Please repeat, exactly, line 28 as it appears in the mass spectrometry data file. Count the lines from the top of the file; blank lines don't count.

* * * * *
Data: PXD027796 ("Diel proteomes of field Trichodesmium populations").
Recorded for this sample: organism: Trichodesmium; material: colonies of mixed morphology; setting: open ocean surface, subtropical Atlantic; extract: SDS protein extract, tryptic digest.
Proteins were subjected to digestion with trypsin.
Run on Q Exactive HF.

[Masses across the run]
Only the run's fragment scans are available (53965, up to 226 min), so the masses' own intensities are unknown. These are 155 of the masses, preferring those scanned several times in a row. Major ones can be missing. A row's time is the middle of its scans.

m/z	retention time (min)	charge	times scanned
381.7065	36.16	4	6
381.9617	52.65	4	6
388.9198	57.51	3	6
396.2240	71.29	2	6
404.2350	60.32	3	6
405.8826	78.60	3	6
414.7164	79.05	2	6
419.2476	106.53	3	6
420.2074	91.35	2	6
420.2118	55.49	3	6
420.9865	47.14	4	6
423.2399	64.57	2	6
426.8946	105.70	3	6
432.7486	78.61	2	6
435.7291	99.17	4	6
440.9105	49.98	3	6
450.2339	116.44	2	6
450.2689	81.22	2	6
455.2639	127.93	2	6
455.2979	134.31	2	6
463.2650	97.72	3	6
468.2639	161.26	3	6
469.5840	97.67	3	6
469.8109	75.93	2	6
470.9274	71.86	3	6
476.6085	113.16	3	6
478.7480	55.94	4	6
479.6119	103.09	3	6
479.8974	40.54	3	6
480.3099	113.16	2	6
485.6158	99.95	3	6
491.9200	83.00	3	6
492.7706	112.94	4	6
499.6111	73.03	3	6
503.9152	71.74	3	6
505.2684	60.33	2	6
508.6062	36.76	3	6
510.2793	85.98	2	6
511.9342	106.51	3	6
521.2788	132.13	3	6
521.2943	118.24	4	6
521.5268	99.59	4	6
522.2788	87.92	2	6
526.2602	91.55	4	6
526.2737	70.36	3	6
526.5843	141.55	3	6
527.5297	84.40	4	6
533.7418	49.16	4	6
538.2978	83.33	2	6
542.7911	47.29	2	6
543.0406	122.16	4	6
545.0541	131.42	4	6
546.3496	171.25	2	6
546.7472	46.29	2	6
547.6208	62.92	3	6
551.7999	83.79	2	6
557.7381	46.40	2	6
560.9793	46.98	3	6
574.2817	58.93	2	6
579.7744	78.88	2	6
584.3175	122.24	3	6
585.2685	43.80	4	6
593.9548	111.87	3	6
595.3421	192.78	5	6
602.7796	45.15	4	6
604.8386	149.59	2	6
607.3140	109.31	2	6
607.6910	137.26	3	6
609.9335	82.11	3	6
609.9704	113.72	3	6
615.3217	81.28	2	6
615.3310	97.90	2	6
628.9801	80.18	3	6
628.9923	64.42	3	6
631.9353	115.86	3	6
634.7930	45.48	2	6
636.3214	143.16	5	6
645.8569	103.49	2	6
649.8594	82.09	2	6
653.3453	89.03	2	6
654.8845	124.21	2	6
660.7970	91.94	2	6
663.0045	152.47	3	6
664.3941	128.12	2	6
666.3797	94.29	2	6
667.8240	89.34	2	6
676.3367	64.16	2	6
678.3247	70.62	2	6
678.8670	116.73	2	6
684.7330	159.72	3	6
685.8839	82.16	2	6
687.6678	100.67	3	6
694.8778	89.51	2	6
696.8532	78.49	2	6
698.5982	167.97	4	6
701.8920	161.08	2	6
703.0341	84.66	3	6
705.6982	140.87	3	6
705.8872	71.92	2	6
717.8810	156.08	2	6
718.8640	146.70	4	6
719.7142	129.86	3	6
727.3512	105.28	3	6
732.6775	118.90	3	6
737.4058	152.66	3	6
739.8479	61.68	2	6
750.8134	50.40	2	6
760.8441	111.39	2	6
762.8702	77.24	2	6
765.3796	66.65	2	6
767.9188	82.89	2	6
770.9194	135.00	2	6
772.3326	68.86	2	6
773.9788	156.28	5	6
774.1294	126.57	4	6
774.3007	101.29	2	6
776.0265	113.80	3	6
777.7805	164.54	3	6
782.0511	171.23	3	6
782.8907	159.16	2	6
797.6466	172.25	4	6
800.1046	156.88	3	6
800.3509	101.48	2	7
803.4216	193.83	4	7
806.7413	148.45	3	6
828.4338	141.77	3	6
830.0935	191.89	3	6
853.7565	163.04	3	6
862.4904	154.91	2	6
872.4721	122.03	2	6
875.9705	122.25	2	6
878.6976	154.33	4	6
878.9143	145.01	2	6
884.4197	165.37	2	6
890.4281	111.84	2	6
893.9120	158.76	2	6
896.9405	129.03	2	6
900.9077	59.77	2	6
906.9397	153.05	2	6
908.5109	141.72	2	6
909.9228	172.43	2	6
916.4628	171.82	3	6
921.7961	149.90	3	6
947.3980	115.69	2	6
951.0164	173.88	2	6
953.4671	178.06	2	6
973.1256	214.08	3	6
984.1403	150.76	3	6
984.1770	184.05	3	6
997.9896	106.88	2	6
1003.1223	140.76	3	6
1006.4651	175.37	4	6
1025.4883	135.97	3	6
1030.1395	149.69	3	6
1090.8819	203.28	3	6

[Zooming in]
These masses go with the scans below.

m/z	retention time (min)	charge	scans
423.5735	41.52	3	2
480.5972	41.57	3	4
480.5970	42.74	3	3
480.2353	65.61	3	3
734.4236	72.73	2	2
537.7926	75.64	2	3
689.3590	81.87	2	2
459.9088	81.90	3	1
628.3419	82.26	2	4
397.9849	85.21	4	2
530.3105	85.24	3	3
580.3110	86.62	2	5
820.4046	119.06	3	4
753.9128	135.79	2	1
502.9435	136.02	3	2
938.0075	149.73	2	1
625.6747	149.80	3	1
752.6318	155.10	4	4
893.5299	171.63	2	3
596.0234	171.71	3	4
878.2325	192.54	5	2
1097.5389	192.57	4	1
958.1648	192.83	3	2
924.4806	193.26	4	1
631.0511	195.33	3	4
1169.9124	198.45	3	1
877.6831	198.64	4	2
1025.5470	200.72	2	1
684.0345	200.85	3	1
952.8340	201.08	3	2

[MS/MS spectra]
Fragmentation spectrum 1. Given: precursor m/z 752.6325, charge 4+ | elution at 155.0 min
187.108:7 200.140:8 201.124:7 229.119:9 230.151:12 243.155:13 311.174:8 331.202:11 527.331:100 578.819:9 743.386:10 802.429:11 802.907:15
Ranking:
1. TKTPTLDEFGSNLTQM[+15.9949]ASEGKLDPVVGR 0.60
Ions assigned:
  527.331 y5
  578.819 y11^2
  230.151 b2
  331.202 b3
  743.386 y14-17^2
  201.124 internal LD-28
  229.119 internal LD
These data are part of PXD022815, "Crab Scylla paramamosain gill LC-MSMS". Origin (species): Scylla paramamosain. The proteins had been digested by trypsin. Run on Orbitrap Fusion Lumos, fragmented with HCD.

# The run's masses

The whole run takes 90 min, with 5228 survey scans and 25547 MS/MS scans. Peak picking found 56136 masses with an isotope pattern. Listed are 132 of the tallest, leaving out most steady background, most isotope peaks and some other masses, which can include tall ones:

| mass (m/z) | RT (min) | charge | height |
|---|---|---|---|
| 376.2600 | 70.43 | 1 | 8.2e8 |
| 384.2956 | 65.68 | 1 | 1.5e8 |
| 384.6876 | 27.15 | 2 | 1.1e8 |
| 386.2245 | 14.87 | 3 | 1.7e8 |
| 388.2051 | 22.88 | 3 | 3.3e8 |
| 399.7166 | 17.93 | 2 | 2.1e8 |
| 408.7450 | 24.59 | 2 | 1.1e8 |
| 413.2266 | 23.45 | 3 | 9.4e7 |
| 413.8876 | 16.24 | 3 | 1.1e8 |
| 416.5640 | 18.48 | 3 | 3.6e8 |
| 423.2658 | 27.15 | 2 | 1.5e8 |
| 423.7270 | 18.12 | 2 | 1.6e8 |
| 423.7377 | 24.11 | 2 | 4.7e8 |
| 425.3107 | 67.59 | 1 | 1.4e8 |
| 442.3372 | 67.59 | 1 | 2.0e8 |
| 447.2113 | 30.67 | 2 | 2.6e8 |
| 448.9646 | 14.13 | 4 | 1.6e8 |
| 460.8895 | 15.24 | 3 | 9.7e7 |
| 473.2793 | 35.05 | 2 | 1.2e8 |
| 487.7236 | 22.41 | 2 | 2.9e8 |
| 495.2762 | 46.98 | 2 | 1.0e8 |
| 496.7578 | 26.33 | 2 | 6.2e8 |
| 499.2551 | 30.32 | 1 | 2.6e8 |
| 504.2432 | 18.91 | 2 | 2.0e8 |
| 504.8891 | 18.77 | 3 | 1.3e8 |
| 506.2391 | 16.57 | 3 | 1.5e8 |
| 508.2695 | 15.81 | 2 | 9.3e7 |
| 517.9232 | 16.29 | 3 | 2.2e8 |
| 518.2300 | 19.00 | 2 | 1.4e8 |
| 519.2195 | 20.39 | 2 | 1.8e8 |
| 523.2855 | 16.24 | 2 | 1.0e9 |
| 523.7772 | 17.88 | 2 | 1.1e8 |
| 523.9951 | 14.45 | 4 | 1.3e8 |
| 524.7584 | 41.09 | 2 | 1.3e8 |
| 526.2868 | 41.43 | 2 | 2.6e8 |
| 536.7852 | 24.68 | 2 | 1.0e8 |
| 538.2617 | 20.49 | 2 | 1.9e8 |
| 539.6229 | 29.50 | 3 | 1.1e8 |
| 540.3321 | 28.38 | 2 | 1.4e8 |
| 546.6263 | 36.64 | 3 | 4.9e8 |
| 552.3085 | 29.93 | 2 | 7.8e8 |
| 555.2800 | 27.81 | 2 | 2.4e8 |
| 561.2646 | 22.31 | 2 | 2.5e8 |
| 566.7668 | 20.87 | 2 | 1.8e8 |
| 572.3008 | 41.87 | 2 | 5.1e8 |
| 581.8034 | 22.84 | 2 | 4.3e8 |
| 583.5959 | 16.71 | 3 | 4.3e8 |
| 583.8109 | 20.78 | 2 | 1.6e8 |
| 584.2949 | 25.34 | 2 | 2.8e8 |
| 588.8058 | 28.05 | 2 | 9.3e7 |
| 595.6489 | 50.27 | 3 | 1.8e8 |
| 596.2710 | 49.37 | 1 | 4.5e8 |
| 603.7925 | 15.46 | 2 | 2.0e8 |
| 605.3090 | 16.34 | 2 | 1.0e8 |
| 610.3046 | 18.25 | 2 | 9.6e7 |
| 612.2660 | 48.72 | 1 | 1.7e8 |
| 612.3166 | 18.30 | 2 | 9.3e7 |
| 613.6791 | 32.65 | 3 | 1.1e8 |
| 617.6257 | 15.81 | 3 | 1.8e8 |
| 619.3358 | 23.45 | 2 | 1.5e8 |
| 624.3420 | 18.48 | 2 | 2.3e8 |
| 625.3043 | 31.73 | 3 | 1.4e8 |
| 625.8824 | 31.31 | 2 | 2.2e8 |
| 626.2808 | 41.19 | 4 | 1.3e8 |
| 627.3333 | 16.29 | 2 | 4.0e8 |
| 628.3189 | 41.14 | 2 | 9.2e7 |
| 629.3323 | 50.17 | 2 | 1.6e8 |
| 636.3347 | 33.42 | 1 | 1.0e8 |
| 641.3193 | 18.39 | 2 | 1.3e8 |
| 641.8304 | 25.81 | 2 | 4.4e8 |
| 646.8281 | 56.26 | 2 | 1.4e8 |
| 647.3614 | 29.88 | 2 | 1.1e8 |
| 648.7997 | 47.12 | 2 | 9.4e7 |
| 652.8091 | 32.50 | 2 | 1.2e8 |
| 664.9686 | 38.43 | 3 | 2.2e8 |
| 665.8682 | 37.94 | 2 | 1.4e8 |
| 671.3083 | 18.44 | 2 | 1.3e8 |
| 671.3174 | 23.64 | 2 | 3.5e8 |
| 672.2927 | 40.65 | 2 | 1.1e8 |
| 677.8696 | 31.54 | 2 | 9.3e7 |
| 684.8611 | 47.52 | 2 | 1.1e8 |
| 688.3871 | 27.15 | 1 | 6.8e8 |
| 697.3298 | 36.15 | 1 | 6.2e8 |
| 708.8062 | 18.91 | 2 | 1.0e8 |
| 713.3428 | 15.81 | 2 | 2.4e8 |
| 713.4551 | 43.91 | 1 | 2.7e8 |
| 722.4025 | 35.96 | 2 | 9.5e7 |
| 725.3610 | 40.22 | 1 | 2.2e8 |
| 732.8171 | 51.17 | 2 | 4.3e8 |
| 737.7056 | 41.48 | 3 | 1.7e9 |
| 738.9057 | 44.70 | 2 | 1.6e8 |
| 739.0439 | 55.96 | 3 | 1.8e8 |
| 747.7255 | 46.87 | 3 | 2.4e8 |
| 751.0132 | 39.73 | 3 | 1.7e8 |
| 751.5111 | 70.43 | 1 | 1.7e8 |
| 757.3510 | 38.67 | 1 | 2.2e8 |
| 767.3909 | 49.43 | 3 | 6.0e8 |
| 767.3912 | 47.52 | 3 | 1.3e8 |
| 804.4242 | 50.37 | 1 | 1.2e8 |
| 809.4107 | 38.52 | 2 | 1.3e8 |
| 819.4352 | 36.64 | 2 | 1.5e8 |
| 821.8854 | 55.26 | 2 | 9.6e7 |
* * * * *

463.2650	97.72	3	6